Some of us are old enough to remember having preventable diseases. I recall measles, mumps, chicken pox and rubella (aka German measles). Each left a distinct memory.
Measles were the worst. I remember hallucinating from the high fever I had. My mother got them and we had to endure my father’s burnt toast and overcooked eggs for a few nights. I wasn’t very sick with German measles, but in the days before reliable contraception, we couldn’t leave the house, lest we infect any pregnant women.
Chicken pox were hideous, and I still have a couple of scars from them. I got mumps the last week of second grade. We had a school picnic and a field trip, so I didn’t tell anyone I was sick. However, my swollen neck betrayed me. I tried to suck in my cheeks and challenge the school nurse’s diagnosis, but she wasn’t having any of it. I was sent home.
These memories play a significant part in my decision to be vaccinated against any preventable disease. I don’t want to miss another picnic or take an unnecessary sick day again. I lived with hepatitis C for 25 years, a disease for which there is no vaccine. Life is short. So when I hear ‘vaccine,’ I’m all in.
On Tuesday, I was vaccinated against shingles. Shingrix is the newest version of this vaccine. I had the older version (Zostavax), a far less effective vaccine. Overall, Zostavax works about half of the time, dropping to about 18 percent in people over 80. I could see my 80-year-old self with shingles missing more than just the school picnic, so I got the Shingrix.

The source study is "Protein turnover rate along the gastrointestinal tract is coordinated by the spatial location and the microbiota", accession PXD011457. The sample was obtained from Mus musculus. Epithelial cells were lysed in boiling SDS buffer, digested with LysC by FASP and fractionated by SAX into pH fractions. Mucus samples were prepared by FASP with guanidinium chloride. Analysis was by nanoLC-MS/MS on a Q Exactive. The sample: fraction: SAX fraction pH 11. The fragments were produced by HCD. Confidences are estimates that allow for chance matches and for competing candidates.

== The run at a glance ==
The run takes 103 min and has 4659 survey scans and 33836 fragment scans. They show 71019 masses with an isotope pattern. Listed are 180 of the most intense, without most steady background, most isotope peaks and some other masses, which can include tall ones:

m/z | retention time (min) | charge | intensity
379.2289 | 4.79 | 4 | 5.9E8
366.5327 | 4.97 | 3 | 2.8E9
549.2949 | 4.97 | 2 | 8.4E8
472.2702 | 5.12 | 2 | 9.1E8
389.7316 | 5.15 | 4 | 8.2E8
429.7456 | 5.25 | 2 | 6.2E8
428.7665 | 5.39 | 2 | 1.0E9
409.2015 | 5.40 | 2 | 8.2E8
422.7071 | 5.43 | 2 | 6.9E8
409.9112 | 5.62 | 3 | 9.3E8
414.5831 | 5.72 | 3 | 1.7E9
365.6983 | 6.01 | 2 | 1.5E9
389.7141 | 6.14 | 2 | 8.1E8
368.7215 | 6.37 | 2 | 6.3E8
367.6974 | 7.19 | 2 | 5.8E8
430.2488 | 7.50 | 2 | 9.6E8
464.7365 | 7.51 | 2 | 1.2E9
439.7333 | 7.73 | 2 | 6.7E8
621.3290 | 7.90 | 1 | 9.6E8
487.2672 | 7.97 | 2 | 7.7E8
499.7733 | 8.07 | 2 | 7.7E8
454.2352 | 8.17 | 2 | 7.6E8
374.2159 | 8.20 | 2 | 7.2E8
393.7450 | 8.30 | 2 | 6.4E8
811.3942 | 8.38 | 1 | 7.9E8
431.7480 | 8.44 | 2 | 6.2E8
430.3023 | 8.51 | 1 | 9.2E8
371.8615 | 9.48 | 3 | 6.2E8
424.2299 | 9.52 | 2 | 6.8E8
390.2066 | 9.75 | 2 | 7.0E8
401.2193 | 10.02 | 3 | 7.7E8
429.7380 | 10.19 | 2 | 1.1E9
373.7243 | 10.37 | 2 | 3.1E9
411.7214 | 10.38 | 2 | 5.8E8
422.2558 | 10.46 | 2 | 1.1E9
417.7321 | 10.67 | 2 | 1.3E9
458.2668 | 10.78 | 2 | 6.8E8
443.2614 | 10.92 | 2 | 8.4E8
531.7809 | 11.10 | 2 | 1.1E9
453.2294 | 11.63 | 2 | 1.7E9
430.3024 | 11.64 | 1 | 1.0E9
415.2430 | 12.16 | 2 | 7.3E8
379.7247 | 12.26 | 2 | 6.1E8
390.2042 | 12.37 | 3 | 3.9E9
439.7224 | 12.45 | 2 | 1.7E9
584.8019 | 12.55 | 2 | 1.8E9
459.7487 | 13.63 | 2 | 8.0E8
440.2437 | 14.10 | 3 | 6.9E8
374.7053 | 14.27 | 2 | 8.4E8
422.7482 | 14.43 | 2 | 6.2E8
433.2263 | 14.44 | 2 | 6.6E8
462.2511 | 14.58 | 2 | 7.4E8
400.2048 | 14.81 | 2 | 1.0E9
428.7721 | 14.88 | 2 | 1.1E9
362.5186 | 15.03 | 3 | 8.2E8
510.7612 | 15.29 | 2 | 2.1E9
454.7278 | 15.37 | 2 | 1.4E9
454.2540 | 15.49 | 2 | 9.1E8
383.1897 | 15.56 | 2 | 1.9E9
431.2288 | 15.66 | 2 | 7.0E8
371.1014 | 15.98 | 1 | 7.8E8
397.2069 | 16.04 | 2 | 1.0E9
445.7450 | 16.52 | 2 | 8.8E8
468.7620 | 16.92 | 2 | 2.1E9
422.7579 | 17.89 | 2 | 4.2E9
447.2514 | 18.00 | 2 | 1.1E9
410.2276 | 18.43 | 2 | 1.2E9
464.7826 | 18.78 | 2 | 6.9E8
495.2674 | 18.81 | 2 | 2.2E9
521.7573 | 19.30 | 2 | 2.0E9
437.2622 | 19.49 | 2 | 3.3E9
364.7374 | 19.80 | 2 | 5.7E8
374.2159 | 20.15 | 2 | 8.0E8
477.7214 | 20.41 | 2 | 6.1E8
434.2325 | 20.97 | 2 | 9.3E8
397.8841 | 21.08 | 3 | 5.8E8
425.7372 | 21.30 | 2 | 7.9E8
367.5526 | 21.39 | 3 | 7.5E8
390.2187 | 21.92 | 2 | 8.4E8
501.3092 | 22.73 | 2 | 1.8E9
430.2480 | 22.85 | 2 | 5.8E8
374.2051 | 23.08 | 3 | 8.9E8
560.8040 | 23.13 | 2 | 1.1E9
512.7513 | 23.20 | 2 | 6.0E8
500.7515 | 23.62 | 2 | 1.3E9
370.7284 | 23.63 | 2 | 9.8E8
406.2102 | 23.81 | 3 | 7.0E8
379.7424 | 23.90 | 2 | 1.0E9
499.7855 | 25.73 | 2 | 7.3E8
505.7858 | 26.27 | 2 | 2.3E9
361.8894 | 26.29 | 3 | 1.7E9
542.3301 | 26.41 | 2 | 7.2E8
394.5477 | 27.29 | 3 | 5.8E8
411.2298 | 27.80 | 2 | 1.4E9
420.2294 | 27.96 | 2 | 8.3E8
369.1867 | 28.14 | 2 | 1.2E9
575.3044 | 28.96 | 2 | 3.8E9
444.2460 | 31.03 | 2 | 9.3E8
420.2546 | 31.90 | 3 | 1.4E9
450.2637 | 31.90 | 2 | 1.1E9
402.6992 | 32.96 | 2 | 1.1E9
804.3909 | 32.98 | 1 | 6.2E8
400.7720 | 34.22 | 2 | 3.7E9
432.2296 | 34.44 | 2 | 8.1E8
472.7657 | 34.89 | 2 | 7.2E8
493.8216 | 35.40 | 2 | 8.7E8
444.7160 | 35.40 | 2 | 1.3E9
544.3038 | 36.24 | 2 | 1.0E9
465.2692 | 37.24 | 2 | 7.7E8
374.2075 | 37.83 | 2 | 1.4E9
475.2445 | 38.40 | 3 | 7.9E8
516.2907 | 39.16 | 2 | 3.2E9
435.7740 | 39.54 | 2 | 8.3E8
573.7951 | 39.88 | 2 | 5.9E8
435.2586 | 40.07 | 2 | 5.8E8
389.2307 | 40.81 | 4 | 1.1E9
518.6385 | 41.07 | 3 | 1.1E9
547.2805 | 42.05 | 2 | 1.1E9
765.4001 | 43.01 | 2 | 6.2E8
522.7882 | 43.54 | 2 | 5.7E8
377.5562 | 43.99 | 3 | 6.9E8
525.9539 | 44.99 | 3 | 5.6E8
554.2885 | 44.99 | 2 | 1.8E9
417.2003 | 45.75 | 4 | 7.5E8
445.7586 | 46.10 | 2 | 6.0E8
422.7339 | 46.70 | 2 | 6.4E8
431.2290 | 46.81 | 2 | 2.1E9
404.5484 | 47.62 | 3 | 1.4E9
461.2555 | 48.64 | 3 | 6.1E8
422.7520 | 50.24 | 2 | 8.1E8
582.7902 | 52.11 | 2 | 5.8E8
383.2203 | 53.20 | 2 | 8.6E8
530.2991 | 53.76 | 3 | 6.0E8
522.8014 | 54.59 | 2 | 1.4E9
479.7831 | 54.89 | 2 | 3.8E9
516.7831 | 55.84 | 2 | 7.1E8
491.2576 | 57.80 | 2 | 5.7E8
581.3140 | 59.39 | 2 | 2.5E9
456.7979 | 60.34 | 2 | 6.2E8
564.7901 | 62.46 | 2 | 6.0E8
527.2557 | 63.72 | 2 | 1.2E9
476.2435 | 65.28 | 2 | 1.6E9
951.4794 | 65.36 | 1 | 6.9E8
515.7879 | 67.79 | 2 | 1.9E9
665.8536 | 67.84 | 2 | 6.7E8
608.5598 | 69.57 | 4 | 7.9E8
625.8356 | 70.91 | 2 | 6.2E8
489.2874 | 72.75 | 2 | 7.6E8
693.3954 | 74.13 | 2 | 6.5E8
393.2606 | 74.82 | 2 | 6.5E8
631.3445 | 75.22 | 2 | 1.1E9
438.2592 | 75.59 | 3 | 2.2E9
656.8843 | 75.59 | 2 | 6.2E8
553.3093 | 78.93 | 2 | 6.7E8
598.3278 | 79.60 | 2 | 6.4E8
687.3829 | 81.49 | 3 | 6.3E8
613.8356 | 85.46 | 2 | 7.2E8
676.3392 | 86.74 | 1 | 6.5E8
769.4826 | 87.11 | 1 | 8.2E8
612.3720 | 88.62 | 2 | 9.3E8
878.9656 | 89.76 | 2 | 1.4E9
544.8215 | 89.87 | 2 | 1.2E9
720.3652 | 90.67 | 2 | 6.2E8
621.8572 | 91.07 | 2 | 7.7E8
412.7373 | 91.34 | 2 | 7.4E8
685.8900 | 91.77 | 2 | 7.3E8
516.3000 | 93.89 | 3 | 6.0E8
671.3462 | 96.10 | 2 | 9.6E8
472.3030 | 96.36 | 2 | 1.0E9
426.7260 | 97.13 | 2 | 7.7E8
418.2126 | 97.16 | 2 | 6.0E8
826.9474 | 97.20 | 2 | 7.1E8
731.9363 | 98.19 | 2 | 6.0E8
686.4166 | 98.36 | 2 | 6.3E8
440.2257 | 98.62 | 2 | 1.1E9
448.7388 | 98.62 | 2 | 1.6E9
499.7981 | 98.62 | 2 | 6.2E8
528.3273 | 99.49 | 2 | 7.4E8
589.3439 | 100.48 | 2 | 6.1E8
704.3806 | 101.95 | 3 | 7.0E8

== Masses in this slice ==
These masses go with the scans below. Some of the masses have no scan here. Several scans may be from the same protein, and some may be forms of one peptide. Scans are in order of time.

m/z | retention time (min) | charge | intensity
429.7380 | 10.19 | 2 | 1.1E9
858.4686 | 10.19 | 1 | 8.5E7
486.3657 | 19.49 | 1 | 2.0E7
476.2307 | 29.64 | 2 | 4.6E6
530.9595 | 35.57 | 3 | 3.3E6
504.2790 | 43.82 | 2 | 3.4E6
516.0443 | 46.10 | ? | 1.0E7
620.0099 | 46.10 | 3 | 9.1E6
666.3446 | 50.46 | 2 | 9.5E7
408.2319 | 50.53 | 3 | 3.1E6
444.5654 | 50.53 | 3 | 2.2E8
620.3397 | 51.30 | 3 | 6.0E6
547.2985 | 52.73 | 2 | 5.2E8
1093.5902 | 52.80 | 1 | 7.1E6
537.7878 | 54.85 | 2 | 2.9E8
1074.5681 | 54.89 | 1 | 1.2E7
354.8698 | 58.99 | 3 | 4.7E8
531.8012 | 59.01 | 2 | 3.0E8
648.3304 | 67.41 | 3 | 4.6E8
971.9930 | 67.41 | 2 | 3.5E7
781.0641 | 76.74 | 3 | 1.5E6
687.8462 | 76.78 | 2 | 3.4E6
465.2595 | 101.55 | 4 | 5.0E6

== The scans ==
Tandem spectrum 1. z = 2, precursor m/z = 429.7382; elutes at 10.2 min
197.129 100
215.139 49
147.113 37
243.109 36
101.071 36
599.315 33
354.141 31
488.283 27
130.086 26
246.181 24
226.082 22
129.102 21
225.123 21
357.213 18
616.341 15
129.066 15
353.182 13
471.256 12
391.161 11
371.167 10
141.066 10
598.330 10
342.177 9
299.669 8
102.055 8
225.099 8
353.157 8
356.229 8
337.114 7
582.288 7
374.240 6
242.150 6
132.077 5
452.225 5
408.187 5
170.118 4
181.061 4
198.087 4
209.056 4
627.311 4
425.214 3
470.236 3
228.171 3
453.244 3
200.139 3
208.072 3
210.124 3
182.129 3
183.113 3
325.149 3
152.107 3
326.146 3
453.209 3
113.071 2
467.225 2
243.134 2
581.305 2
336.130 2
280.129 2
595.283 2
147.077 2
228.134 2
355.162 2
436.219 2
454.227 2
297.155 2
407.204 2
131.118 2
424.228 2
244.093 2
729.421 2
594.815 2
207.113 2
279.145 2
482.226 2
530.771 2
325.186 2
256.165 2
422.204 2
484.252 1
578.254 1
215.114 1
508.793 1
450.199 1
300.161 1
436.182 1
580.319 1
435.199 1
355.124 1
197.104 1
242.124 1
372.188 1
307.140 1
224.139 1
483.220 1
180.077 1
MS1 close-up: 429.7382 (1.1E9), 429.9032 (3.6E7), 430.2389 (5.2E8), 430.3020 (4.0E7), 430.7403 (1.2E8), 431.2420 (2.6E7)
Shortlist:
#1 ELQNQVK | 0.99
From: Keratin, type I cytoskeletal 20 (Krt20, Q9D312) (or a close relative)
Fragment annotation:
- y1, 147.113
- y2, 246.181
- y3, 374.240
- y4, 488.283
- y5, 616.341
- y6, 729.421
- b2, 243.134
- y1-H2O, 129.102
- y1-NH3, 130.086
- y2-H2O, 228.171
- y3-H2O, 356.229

If you’ve ever known anyone with shingles, you know how painful it is. We are talking pain that can last for months or even years. Approximately 1 in 3 people in the United States will develop shingles in their lifetime. That’s about a million cases a year in this country. Since risk of shingles increases with age, I thought it prudent to be vaccinated as soon as possible.
There is a Shingrix shortage, so it took a bit of patience and diligence to get the vaccine. Yes, I did get some side effects. My arm hurt a bit and is red. I felt tired and achy the day after. This is a normal immune response and tells me my immune system is doing exactly what it is supposed to do. It is NOT because of anything wrong.
The only side effect that I didn’t like was the cost. I paid $165, and since this is a 2-dose vaccine, presumably the second co-pay will be similar. The woman next to me paid only $20 for her vaccine. In other words, the cost depends on your insurance plan. I received the vaccine through my local pharmacy.
Here’s to life without shingles!